The sheeted-vein complex has a moderate dip of 40-50° to the NW and comprises quartz-greisen and quartz veins hosting ferberite (FeWO4) an iron-rich end member of the manganese-iron wolframite solid solution series with lesser amounts of wolframite, and minor cassiterite (SnO2). In addition, NNE striking, sub-vertical quartz feldspar veins also host ferberite cassiterite. Mineralization within the deposit also includes lesser amounts of arsenopyrite, pyrite, and chalcopyrite, which are typically limited to the northern and southern extents of the orebody. Tungsten mineralization can be nuggety as shown in Figure 3.3 which presents a challenge with obtaining representative exploration samples through drilling. The smaller the sample volume typically the greater the grade variability with RC and PERC drilling typically yielding more representative samples than DDH.

Ferberite mineralization can be found as crystal intergrowth masses (Figure 3.4) within the quartz veins, and can display porosity which was termed by AMAX, and subsequently TWL as "sponginess". The ferberite mineralization can be friable when subjected to impact or comminution forces generating smaller size fractions.

The friable nature of the ferberite impacted the previous Wolf processing operations through inadvertent autogenous grinding within the attrition scrubber and subsequent losses of finegrained ferberite to the MWF. Through better understanding the ferberite characteristics, TWL has considered the impact of mineralogy on the proposed processing plant flowsheet.

The porosity generated by the crystal intergrowths of ferberite also make the ferberite more susceptible to hematization under oxidizing conditions, by providing a greater surface area. Through hematization of the ferberite minerals, the resultant hematite mineralization can be leached, resulting in increased porosity and reduced specific gravity (SG) of the ferberite crystal mass.

TWL has recognized the impact this reduction in ferberite SG has on tungsten recovery using a gravity circuit. Under the previous Wolf MPF operating practice the reduced SG, of the hematized ferberite would place it closer to the SG of gangue minerals, resulting in losses to the MWF.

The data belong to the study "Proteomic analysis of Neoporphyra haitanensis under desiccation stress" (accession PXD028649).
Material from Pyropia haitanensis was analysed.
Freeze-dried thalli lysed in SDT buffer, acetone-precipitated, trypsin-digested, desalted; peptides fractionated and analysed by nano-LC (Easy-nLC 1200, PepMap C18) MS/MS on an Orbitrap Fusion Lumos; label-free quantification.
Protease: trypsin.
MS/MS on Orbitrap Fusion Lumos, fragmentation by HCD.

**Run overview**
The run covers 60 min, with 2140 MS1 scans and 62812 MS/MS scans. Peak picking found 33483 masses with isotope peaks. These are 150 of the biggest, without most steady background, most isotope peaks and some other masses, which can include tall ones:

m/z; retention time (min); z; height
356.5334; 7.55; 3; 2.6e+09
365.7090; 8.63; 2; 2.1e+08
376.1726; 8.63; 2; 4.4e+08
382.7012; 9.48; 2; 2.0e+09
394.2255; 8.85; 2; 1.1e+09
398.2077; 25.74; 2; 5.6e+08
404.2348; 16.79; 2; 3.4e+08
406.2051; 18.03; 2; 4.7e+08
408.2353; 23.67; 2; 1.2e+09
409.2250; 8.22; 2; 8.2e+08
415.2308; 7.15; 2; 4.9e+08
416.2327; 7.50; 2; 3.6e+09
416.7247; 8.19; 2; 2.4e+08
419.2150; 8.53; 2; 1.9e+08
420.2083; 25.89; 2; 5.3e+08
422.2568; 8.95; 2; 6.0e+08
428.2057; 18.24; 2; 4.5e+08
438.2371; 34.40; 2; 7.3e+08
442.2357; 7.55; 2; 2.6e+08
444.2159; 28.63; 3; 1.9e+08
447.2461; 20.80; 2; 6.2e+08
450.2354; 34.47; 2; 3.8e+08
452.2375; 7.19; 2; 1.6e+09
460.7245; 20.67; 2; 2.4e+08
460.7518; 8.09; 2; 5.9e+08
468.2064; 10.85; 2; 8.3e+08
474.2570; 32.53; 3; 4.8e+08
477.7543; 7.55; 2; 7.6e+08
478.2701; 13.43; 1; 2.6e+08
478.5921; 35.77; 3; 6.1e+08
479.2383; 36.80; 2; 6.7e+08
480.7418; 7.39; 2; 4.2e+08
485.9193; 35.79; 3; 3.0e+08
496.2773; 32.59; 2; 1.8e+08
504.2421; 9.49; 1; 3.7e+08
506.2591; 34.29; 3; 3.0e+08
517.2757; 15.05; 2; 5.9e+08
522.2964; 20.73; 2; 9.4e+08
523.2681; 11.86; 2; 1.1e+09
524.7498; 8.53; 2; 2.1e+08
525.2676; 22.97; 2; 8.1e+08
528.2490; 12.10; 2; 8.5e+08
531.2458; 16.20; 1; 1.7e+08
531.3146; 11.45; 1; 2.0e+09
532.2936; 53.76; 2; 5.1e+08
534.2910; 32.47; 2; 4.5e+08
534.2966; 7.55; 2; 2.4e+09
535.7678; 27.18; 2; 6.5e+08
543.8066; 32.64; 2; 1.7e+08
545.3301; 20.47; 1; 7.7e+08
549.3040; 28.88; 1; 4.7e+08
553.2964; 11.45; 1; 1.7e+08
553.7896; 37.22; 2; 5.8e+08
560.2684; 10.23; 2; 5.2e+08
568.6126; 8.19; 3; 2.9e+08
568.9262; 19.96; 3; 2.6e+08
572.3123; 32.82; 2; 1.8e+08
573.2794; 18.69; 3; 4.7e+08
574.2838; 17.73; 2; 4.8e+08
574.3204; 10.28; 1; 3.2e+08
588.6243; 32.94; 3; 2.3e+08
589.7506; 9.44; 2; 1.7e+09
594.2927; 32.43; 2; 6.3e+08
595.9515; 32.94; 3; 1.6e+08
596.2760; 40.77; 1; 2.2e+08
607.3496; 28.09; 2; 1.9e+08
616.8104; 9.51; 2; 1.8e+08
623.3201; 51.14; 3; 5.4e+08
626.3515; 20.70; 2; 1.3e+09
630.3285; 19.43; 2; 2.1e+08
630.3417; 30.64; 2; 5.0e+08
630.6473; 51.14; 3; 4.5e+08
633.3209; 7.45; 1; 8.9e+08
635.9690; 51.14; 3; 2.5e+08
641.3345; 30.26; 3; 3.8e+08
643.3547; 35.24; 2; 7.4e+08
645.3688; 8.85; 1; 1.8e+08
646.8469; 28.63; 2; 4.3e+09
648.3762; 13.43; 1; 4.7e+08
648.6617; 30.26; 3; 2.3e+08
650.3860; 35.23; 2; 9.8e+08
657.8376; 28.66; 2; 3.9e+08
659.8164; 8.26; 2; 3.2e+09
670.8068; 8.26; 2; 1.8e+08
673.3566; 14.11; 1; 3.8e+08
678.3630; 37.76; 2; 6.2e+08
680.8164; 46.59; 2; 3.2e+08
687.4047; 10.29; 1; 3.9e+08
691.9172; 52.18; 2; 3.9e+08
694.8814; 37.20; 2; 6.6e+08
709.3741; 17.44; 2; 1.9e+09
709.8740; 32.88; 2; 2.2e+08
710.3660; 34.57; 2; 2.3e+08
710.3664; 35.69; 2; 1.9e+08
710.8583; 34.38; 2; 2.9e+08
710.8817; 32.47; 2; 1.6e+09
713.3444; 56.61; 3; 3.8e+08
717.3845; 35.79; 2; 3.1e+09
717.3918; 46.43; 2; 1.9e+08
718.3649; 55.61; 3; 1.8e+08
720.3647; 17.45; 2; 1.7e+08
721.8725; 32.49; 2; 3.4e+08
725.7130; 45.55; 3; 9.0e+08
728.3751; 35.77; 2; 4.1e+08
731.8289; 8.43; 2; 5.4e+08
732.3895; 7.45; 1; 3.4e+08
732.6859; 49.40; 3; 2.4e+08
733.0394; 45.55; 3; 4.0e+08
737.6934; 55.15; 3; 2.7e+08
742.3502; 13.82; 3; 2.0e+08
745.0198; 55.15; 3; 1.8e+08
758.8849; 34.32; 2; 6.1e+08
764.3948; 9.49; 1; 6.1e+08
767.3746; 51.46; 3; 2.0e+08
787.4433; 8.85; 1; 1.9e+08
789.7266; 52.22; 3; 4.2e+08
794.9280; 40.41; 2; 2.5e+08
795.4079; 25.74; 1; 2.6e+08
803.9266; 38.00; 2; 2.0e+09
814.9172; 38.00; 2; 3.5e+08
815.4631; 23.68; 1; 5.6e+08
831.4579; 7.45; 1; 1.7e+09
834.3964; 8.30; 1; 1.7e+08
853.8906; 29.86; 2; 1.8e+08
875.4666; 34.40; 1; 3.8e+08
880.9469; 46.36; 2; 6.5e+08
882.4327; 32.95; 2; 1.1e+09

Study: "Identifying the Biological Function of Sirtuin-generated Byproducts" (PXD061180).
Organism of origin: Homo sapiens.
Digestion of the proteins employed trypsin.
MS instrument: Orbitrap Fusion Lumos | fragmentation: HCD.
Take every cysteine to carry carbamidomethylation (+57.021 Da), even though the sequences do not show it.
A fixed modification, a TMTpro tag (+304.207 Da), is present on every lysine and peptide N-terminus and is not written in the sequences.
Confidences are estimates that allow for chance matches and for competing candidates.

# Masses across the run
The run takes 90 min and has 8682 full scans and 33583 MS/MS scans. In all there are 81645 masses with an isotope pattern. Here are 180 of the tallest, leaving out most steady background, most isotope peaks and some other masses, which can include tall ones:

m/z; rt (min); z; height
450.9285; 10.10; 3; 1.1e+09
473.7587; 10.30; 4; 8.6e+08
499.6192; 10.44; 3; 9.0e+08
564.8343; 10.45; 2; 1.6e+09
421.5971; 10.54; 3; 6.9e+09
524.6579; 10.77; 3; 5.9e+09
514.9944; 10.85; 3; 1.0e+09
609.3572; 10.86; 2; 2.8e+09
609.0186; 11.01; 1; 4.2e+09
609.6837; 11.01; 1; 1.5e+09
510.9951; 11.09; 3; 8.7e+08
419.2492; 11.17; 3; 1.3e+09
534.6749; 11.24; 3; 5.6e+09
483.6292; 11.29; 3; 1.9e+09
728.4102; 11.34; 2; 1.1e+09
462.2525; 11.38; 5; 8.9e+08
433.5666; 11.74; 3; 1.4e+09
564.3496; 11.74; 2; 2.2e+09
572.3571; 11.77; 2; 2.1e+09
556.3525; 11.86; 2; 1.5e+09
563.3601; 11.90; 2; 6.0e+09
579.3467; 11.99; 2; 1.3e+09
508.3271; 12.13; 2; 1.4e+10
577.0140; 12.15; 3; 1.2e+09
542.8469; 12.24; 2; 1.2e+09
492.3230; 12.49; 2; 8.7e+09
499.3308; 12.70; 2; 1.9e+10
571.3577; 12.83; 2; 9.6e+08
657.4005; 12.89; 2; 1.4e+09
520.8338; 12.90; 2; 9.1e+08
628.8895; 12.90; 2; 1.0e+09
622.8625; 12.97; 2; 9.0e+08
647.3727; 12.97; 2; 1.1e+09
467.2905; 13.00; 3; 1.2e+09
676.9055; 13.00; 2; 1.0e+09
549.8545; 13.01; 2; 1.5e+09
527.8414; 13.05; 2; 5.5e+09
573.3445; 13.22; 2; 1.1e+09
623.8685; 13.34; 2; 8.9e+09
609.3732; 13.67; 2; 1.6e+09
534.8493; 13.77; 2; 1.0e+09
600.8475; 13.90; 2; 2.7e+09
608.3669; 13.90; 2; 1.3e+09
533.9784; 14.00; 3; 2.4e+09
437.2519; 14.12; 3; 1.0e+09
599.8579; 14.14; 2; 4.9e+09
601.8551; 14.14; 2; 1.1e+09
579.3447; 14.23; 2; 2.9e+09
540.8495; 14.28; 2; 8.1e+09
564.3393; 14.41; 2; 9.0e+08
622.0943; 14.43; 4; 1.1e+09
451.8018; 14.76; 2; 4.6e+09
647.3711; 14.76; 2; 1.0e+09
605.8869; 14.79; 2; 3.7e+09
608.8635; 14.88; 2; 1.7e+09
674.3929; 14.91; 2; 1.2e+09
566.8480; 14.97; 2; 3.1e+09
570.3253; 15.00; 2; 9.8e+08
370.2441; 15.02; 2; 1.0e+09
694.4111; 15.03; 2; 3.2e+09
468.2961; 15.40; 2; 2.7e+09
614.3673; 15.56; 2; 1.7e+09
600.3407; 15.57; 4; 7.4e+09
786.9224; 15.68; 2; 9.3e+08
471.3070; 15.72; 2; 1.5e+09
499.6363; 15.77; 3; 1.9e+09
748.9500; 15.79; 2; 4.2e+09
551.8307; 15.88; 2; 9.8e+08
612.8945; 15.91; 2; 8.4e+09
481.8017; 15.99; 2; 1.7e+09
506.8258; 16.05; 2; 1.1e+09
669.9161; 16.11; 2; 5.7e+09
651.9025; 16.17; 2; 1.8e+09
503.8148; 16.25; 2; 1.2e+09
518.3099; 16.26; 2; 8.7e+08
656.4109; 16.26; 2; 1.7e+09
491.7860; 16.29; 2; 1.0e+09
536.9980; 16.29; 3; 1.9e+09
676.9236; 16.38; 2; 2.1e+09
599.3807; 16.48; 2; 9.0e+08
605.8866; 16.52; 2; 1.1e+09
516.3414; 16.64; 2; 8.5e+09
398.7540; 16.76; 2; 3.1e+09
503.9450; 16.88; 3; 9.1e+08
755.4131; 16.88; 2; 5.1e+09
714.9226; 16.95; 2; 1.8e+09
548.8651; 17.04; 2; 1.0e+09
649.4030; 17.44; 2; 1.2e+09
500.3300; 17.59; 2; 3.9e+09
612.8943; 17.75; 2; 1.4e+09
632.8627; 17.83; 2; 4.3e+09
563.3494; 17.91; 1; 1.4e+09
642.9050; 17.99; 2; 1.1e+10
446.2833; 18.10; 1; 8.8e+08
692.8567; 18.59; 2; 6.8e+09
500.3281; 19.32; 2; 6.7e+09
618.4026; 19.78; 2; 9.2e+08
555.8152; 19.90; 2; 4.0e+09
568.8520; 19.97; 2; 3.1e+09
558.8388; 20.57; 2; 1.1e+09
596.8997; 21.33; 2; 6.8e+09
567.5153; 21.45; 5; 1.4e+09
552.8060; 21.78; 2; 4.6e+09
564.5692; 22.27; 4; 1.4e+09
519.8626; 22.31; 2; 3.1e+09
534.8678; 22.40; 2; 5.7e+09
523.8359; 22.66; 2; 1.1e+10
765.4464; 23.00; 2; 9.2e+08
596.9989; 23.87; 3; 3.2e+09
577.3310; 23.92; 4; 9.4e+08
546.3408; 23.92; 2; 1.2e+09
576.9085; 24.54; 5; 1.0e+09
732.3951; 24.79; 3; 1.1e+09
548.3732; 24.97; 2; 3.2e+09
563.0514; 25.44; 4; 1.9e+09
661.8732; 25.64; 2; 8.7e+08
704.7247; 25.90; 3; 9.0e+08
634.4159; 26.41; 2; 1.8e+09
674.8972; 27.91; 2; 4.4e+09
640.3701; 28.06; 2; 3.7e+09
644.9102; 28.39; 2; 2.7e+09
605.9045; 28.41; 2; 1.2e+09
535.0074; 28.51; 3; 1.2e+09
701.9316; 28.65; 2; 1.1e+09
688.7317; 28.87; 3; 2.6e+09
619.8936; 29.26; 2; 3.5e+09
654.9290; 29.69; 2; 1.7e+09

TWL has undertaken geo-metallurgical studies to better understand the mineralization and potential implications for the processing route. As part of the third-stage orebody variability study, TWL focused on a number of parameters that impact the processing route. These parameters include Fe and As content, kaolinization and the ferberite mineralogy.

The ferberite logging conducted by TWL shows that the degree of sponginess and hematisation decreases with depth which may aid improving process recoveries.

Weathering by meteoric waters in the upper 40 m of the deposit has resulted in the kaolinization of the near-surface part of the granite. In response to the kaolinization the sulphide minerals have been destroyed and the arsenic redistributed as arsenates or scorodite (FeAsO4.H2O) and pharmacosiderite (KFe4(AsO4)3(OH)4·(6-7)H2O). The kaolinization transitions from heavily altered to fresh granite. Where faulting is present, the depth of kaolinization increases, with the faults acting as fluid pathways.

In addition to its association with primary tungsten mineralization, tin mineralization also occurs within tourmaline (present as schorl, (Na(Fe2+3)Al6(Si6O18)(BO3)3(OH)3(OH)) stringers that strike E-W and are sub-vertical, and which post-date the primary mineralization. These tourmaline cassiterite stringers predominate in the north of the deposit. Tourmaline mineralization has also been identified with extensional faults dipping to the NW.

Crossing the deposit are a series of NW-SE striking strike-slip faults (cm scale) which result in a limited offset on a metre scale. The cross-cutting strike-slip faults are more frequently encountered in the northern part of the deposit becoming rarer in the south. They are enriched in iron (hematite (Fe2O3) and specularite (Fe2O3)) which in the pervasively kaolinized zone of the granite (up to 40 m below surface) has led to large zones of hematite and limonite alteration where iron has bled out from the primary fault structures around these areas (TWL, March 2021).

Reserves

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Mining Methods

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Comminution

Crushers and Mills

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Processing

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Production

CommodityUnitsAvg. Annual
Tin t 310
WO3 t 2,900
All production numbers are expressed as metal in concentrate.

Operational metrics

Metrics
Annual ore mining rate  ....  Subscribe
Annual processing capacity  ....  Subscribe
* According to 2022 study.

Production Costs

CommodityAverage
C1 cash costs WO3  ....  Subscribe
Assumed price WO3  ....  Subscribe
* According to 2022 study / presentation.

Project Costs

MetricsUnitsLOM Total
Pre-Production capital costs $M GBP  ......  Subscribe
After-tax Cash Flow (LOM) $M GBP  ......  Subscribe
After-tax NPV @ 5% $M GBP  ......  Subscribe
After-tax IRR, %  ......  Subscribe

Heavy Mobile Equipment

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Personnel

Mine Management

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Aerial view: